The Disney Vault, by its very name, suggests a long and detailed history associated with the company name. For animation junkies and film fans, a detailed accounting of Disney’s past would be more than welcome on the company’s releases of its animated films. Having this kind of information would, perhaps, not complete the entire puzzle, but it would offer more context and insight than we have now. From a financial standpoint, driving up demand makes sense for Disney. But releasing a select group of films–particularly popular ones, at that–on a delayed schedule that the studio doesn’t even stick to anymore suggests that the Disney Vault’s initial construct no longer serves any purpose. We don’t need multiple versions of Snow White on Blu-ray, especially if each one sacrifices a bevy of supplements in the process. We don’t need the Disney Vault anymore. Bob Iger doesn’t need a literal vault in which to swim through his company’s riches, and neither do we.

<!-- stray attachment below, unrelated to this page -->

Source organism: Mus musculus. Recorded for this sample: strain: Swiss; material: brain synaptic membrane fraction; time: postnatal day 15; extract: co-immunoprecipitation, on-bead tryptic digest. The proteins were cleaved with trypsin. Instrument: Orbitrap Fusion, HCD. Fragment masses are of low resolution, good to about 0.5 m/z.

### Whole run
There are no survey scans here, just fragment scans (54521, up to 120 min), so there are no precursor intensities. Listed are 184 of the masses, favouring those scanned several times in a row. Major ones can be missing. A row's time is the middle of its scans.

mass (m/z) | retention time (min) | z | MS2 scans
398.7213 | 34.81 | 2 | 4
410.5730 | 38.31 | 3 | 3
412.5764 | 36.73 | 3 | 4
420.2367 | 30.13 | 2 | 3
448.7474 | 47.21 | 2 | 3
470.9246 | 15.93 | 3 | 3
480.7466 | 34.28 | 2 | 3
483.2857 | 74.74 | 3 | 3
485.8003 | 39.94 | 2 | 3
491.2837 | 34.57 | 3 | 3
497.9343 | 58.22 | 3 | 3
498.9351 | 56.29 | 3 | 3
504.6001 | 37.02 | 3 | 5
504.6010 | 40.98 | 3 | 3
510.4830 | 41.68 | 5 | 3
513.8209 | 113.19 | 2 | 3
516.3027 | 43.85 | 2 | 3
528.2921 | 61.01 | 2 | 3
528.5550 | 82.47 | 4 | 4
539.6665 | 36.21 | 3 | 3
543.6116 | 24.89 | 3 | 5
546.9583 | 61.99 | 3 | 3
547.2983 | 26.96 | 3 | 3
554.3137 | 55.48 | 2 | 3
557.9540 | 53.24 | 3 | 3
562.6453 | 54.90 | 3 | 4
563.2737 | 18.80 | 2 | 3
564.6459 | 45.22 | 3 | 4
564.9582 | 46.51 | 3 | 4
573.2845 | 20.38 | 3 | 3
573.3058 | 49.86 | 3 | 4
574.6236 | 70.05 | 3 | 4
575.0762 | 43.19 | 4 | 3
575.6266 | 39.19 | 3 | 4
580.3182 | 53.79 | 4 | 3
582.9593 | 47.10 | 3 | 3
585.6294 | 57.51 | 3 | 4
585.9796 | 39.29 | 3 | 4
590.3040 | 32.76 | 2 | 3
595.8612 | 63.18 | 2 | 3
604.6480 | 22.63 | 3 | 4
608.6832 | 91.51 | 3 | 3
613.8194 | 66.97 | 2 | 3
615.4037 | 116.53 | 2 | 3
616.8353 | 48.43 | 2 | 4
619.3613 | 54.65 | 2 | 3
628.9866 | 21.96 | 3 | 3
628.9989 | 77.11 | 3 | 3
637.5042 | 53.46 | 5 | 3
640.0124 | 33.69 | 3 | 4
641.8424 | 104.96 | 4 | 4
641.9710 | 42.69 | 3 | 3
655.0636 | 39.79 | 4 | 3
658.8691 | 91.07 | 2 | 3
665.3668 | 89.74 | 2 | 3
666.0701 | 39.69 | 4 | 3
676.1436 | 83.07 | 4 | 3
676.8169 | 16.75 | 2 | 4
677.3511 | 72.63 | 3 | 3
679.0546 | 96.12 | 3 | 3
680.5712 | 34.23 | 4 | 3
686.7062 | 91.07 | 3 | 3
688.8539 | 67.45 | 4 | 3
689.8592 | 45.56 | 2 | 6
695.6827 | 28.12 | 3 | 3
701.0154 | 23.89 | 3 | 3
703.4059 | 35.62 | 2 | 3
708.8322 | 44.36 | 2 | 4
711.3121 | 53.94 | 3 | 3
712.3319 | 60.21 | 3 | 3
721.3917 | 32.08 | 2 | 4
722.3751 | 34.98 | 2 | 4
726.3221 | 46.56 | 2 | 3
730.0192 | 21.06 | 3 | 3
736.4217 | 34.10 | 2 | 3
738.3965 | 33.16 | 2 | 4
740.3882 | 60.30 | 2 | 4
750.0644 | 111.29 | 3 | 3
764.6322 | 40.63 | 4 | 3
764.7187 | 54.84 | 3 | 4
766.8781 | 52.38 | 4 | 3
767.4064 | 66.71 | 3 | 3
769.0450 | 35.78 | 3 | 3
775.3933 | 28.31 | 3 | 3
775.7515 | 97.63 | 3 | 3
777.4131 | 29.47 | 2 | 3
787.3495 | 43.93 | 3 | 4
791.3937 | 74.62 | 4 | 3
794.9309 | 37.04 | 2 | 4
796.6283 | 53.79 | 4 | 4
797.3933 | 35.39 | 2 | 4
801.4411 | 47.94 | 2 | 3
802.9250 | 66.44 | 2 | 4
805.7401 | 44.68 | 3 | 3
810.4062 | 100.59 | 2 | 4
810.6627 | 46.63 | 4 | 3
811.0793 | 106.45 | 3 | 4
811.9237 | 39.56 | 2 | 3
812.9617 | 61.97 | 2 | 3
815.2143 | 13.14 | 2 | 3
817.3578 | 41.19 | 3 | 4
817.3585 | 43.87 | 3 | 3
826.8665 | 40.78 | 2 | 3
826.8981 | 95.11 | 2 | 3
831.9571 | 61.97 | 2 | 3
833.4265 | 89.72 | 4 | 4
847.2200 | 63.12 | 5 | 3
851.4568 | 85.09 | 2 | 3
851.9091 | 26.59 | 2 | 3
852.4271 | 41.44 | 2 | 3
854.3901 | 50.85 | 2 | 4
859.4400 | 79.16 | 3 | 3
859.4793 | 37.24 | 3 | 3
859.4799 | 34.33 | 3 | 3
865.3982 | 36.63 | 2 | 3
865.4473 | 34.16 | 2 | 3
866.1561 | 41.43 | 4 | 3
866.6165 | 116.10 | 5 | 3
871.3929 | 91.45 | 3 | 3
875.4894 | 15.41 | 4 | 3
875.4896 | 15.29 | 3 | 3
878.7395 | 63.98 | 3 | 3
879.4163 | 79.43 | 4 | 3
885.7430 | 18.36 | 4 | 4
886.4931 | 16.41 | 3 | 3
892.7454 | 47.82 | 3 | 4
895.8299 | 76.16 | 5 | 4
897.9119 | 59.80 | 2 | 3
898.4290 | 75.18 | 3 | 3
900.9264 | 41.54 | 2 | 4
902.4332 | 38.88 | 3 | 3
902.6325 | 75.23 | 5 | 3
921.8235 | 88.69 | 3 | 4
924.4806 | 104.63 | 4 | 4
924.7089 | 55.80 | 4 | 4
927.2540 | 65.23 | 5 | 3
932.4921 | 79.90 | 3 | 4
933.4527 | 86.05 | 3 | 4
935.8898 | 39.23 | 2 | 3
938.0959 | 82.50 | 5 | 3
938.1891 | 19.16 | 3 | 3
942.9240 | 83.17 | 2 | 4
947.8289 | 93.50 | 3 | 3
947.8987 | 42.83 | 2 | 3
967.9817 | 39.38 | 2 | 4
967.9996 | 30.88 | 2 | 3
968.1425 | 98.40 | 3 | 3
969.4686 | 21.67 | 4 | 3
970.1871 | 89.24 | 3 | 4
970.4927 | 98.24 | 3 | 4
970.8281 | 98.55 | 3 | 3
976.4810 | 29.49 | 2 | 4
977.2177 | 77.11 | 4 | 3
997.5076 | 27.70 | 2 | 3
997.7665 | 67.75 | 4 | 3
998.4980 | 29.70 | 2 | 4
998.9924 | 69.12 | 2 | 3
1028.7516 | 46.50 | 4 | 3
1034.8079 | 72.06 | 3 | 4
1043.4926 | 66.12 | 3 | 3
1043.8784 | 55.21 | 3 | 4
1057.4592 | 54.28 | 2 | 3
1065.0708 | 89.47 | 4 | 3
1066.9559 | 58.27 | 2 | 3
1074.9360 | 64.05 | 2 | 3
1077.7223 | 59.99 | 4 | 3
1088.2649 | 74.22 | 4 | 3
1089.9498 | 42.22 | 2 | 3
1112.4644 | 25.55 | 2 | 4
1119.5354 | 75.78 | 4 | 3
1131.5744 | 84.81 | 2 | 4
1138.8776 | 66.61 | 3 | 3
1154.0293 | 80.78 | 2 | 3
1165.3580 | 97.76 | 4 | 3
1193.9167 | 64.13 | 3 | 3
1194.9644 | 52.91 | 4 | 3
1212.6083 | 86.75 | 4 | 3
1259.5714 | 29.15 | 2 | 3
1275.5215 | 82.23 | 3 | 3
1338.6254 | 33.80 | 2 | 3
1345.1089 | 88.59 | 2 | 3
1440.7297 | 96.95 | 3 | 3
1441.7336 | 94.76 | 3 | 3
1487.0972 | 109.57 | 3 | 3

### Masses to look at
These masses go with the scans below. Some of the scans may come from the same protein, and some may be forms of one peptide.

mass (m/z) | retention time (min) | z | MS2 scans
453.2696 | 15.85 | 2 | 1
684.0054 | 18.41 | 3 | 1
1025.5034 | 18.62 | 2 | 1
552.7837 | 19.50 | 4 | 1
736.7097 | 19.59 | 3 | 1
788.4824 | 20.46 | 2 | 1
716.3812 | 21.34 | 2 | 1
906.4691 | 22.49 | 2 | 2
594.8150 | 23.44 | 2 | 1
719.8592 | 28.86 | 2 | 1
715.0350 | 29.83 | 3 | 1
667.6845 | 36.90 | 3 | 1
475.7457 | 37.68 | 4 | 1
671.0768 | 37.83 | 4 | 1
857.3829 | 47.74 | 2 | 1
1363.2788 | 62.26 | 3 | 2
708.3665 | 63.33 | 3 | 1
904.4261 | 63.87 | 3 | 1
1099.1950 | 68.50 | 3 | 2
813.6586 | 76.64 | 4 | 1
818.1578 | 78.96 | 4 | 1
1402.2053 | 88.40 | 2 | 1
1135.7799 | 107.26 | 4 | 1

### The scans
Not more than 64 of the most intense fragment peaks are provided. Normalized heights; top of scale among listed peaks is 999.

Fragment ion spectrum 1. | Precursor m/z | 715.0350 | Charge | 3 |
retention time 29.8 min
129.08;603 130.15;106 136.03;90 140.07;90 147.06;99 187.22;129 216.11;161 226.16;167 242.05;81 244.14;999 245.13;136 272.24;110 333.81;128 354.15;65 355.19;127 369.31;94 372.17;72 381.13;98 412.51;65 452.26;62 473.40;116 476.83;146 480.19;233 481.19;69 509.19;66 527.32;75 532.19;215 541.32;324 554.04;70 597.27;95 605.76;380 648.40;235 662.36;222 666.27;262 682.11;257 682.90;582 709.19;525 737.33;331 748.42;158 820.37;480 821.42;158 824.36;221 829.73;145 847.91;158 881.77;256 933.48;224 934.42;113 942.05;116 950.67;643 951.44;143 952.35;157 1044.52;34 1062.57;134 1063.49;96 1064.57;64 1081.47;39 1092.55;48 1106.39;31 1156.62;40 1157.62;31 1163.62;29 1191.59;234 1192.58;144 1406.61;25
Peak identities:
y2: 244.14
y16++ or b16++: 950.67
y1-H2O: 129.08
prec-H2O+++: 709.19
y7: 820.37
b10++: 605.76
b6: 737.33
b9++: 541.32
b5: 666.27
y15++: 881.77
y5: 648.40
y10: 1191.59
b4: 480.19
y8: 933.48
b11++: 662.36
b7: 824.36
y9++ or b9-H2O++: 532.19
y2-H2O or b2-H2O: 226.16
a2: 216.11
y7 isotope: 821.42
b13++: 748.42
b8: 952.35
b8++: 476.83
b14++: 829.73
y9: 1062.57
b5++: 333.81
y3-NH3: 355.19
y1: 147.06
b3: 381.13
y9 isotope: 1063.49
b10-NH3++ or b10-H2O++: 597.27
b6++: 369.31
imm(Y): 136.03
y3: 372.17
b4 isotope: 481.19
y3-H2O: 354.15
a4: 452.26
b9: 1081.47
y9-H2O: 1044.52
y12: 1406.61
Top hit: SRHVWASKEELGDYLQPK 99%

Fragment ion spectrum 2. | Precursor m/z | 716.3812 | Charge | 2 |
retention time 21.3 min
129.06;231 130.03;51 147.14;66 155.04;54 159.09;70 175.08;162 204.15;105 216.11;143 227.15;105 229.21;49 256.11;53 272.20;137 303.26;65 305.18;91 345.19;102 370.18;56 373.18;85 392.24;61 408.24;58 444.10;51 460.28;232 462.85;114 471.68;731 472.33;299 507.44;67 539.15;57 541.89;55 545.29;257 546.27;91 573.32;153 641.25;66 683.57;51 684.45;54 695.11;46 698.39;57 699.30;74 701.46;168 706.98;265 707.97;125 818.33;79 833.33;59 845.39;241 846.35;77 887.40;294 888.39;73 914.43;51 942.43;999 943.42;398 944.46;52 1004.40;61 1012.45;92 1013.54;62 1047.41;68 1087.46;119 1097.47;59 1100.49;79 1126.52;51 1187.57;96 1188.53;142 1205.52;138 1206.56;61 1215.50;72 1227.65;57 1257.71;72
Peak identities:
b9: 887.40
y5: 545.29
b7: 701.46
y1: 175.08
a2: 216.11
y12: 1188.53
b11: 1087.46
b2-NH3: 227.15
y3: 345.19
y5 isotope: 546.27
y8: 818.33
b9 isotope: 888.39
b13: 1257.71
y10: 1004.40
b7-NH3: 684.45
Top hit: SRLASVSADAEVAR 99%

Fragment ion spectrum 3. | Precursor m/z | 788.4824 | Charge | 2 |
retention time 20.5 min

Smith intersects issues of class and race throughout the novel in order to bring to light the relationship between the two. For example, Kiki's race becomes an obstacle against her ability to fit in with the community and world surrounding her, one that is white, affluent, and educated. The eliteness of the academic world is directly tied to its whiteness, creating a clash between Kiki's racial identity and class identity. Class directly ties into education and race, and this is reflected in the way that the characters of color interact with the predominantly white world that surrounds them. Levi struggles with his mixed race identity and blackness because of the primarily white world of academics that he lives in. Howard and Kiki's family is a combination of stereotypically "white" attributes and those that are stereotypically "black," including physical traits, creating complexities within the family that reflect the complexities within academia and the relationship it has with race and class.